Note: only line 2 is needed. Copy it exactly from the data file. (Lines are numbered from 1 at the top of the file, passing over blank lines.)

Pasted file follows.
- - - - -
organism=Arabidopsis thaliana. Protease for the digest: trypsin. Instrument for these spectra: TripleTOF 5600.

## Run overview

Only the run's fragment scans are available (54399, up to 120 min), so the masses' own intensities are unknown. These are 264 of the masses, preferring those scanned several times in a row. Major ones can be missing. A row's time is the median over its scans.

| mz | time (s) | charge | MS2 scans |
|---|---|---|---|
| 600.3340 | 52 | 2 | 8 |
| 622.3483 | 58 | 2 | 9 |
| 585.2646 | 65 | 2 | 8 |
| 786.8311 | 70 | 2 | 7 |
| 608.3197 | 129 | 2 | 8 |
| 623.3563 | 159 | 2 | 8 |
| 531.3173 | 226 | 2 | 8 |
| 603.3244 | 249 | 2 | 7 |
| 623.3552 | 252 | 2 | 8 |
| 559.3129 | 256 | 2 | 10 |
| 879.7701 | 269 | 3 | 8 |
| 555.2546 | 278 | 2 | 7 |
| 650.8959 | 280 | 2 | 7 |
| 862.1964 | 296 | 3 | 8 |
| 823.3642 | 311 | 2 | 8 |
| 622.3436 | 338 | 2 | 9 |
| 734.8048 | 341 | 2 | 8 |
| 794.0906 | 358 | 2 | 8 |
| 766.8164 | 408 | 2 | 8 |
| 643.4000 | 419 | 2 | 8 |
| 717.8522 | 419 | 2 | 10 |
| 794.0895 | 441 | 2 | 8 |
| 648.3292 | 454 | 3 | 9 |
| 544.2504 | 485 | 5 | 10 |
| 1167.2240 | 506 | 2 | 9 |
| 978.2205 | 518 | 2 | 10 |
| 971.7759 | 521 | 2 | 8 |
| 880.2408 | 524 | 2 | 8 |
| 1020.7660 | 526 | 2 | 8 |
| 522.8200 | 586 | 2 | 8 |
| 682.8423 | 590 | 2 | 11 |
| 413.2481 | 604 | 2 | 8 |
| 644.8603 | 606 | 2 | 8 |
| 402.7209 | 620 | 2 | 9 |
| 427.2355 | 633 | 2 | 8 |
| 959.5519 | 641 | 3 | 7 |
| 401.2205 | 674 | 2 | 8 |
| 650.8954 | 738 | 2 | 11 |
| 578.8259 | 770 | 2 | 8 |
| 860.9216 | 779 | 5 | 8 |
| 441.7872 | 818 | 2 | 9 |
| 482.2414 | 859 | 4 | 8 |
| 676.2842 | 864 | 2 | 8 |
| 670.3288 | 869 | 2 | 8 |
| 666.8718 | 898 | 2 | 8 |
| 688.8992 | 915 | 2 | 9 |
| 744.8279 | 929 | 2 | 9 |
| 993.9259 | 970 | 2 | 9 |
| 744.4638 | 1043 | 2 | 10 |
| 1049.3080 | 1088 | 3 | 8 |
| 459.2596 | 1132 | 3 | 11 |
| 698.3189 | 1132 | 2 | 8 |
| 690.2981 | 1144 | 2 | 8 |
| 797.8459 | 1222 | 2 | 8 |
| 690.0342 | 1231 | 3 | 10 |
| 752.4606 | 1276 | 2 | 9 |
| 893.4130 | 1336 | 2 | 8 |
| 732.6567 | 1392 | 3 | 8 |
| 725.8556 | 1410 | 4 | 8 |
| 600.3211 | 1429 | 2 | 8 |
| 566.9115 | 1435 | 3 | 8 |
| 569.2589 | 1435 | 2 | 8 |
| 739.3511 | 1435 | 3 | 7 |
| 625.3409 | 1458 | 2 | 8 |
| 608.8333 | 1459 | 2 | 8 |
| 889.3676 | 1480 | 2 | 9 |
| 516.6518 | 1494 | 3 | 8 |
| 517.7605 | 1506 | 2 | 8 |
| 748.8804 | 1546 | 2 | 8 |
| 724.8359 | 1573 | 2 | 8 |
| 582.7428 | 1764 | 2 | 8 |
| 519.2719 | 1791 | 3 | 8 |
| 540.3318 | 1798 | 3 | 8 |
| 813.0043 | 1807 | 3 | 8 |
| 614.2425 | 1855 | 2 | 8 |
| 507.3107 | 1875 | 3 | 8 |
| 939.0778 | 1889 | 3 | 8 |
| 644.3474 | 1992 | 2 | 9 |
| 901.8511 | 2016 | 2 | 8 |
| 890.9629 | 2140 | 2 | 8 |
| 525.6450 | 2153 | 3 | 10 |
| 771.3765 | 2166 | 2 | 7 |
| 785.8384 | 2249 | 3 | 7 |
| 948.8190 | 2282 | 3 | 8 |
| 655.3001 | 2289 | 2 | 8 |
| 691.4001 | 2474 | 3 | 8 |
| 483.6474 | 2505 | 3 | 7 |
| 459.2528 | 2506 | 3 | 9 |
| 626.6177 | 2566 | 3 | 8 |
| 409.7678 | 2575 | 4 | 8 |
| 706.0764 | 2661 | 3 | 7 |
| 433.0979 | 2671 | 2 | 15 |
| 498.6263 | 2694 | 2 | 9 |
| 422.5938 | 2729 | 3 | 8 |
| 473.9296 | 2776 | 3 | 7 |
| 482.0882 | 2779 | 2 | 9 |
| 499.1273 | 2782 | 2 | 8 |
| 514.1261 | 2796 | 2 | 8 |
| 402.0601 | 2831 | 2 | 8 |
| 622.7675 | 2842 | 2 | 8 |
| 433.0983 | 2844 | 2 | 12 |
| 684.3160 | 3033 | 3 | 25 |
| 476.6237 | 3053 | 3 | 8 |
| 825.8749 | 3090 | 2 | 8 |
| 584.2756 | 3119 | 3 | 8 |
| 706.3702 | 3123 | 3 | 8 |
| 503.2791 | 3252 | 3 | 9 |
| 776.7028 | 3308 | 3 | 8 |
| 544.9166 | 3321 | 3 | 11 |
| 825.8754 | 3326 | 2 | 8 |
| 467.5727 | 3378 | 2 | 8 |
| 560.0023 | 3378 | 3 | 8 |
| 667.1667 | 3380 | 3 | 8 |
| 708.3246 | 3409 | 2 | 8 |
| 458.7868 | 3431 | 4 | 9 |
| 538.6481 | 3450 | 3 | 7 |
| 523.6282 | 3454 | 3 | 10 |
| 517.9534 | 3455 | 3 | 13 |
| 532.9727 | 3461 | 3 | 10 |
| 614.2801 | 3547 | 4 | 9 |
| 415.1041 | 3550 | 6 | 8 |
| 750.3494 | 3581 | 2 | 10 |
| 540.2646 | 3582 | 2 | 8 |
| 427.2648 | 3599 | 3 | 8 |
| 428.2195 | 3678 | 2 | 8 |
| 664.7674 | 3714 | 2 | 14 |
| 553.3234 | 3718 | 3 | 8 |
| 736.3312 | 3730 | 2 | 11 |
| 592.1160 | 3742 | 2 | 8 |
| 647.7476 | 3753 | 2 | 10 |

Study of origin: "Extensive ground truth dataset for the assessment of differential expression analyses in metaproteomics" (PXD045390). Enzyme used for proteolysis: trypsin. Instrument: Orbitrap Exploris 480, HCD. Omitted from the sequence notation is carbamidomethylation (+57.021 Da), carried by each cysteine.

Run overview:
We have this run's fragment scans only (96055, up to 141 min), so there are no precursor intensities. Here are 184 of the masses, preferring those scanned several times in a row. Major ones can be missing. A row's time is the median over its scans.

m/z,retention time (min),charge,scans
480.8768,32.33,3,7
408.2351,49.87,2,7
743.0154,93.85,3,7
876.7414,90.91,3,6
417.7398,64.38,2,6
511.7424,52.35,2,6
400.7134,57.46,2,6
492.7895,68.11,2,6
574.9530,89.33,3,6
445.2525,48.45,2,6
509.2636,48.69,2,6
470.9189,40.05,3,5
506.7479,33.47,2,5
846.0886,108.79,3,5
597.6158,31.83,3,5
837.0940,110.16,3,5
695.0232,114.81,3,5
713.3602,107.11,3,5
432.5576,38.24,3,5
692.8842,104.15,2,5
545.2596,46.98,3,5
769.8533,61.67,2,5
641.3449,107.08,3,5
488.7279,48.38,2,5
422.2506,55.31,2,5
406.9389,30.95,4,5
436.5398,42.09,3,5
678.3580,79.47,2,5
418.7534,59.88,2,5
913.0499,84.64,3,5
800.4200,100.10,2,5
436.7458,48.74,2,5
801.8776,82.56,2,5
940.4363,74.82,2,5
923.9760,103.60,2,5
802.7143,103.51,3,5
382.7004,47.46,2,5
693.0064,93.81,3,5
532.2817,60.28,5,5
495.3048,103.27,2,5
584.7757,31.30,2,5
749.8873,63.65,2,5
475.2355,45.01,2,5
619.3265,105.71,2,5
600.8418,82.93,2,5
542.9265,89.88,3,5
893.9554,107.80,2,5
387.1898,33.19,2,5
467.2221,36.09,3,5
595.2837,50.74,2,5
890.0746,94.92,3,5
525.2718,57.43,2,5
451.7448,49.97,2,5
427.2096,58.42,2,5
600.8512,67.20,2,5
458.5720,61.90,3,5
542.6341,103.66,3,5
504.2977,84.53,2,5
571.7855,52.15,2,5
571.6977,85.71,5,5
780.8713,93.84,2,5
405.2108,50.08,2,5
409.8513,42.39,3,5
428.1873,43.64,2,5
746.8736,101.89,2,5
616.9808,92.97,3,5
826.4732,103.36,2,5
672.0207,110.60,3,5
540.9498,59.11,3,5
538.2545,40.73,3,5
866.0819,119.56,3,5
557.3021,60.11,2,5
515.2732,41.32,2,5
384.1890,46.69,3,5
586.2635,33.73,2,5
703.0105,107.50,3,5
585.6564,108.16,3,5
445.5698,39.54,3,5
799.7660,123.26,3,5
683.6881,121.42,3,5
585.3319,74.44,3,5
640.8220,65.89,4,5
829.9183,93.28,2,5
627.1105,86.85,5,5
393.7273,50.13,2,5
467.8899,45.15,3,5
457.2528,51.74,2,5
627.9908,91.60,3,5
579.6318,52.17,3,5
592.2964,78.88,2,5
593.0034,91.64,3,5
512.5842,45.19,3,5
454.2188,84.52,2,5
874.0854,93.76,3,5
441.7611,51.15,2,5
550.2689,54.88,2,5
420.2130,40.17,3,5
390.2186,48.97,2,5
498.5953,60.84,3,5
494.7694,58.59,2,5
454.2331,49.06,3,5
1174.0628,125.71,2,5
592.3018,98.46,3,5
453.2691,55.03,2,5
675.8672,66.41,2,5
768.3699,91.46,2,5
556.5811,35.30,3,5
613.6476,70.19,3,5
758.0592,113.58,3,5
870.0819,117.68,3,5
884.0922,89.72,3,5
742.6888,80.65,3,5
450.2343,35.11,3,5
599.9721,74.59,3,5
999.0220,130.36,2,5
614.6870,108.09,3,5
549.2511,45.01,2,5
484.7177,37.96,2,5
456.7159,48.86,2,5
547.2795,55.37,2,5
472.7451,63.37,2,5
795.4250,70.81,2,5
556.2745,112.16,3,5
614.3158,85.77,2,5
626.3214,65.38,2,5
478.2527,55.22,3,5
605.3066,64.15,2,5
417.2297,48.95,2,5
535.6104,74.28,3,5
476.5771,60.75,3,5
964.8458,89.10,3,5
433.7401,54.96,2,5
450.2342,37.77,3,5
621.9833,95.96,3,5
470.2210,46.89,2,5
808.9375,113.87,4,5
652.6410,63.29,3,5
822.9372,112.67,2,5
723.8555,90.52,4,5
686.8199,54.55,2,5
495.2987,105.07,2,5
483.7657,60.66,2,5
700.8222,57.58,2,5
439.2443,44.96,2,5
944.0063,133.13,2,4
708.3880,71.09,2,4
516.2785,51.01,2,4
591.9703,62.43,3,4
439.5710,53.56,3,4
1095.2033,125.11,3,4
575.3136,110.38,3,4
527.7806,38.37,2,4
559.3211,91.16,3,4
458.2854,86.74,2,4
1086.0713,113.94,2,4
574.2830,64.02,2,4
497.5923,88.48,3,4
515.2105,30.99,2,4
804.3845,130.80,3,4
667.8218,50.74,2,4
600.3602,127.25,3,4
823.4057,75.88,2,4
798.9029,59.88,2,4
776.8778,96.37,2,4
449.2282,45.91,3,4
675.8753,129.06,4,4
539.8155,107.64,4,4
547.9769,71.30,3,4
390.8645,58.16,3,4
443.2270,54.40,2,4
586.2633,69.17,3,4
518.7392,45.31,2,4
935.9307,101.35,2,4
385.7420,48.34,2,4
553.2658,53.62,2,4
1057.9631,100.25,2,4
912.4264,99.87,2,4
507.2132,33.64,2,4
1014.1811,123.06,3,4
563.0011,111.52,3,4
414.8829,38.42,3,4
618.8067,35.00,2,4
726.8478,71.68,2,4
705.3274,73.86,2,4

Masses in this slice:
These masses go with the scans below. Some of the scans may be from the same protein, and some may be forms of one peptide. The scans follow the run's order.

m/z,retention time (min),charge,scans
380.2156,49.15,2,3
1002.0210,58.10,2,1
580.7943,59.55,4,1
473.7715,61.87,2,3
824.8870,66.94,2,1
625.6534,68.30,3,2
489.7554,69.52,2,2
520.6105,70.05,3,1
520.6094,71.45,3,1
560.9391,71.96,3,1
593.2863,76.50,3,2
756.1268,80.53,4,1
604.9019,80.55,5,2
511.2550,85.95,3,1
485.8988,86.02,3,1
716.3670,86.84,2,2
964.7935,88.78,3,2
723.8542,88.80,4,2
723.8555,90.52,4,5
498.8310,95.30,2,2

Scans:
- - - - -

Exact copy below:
## Run overview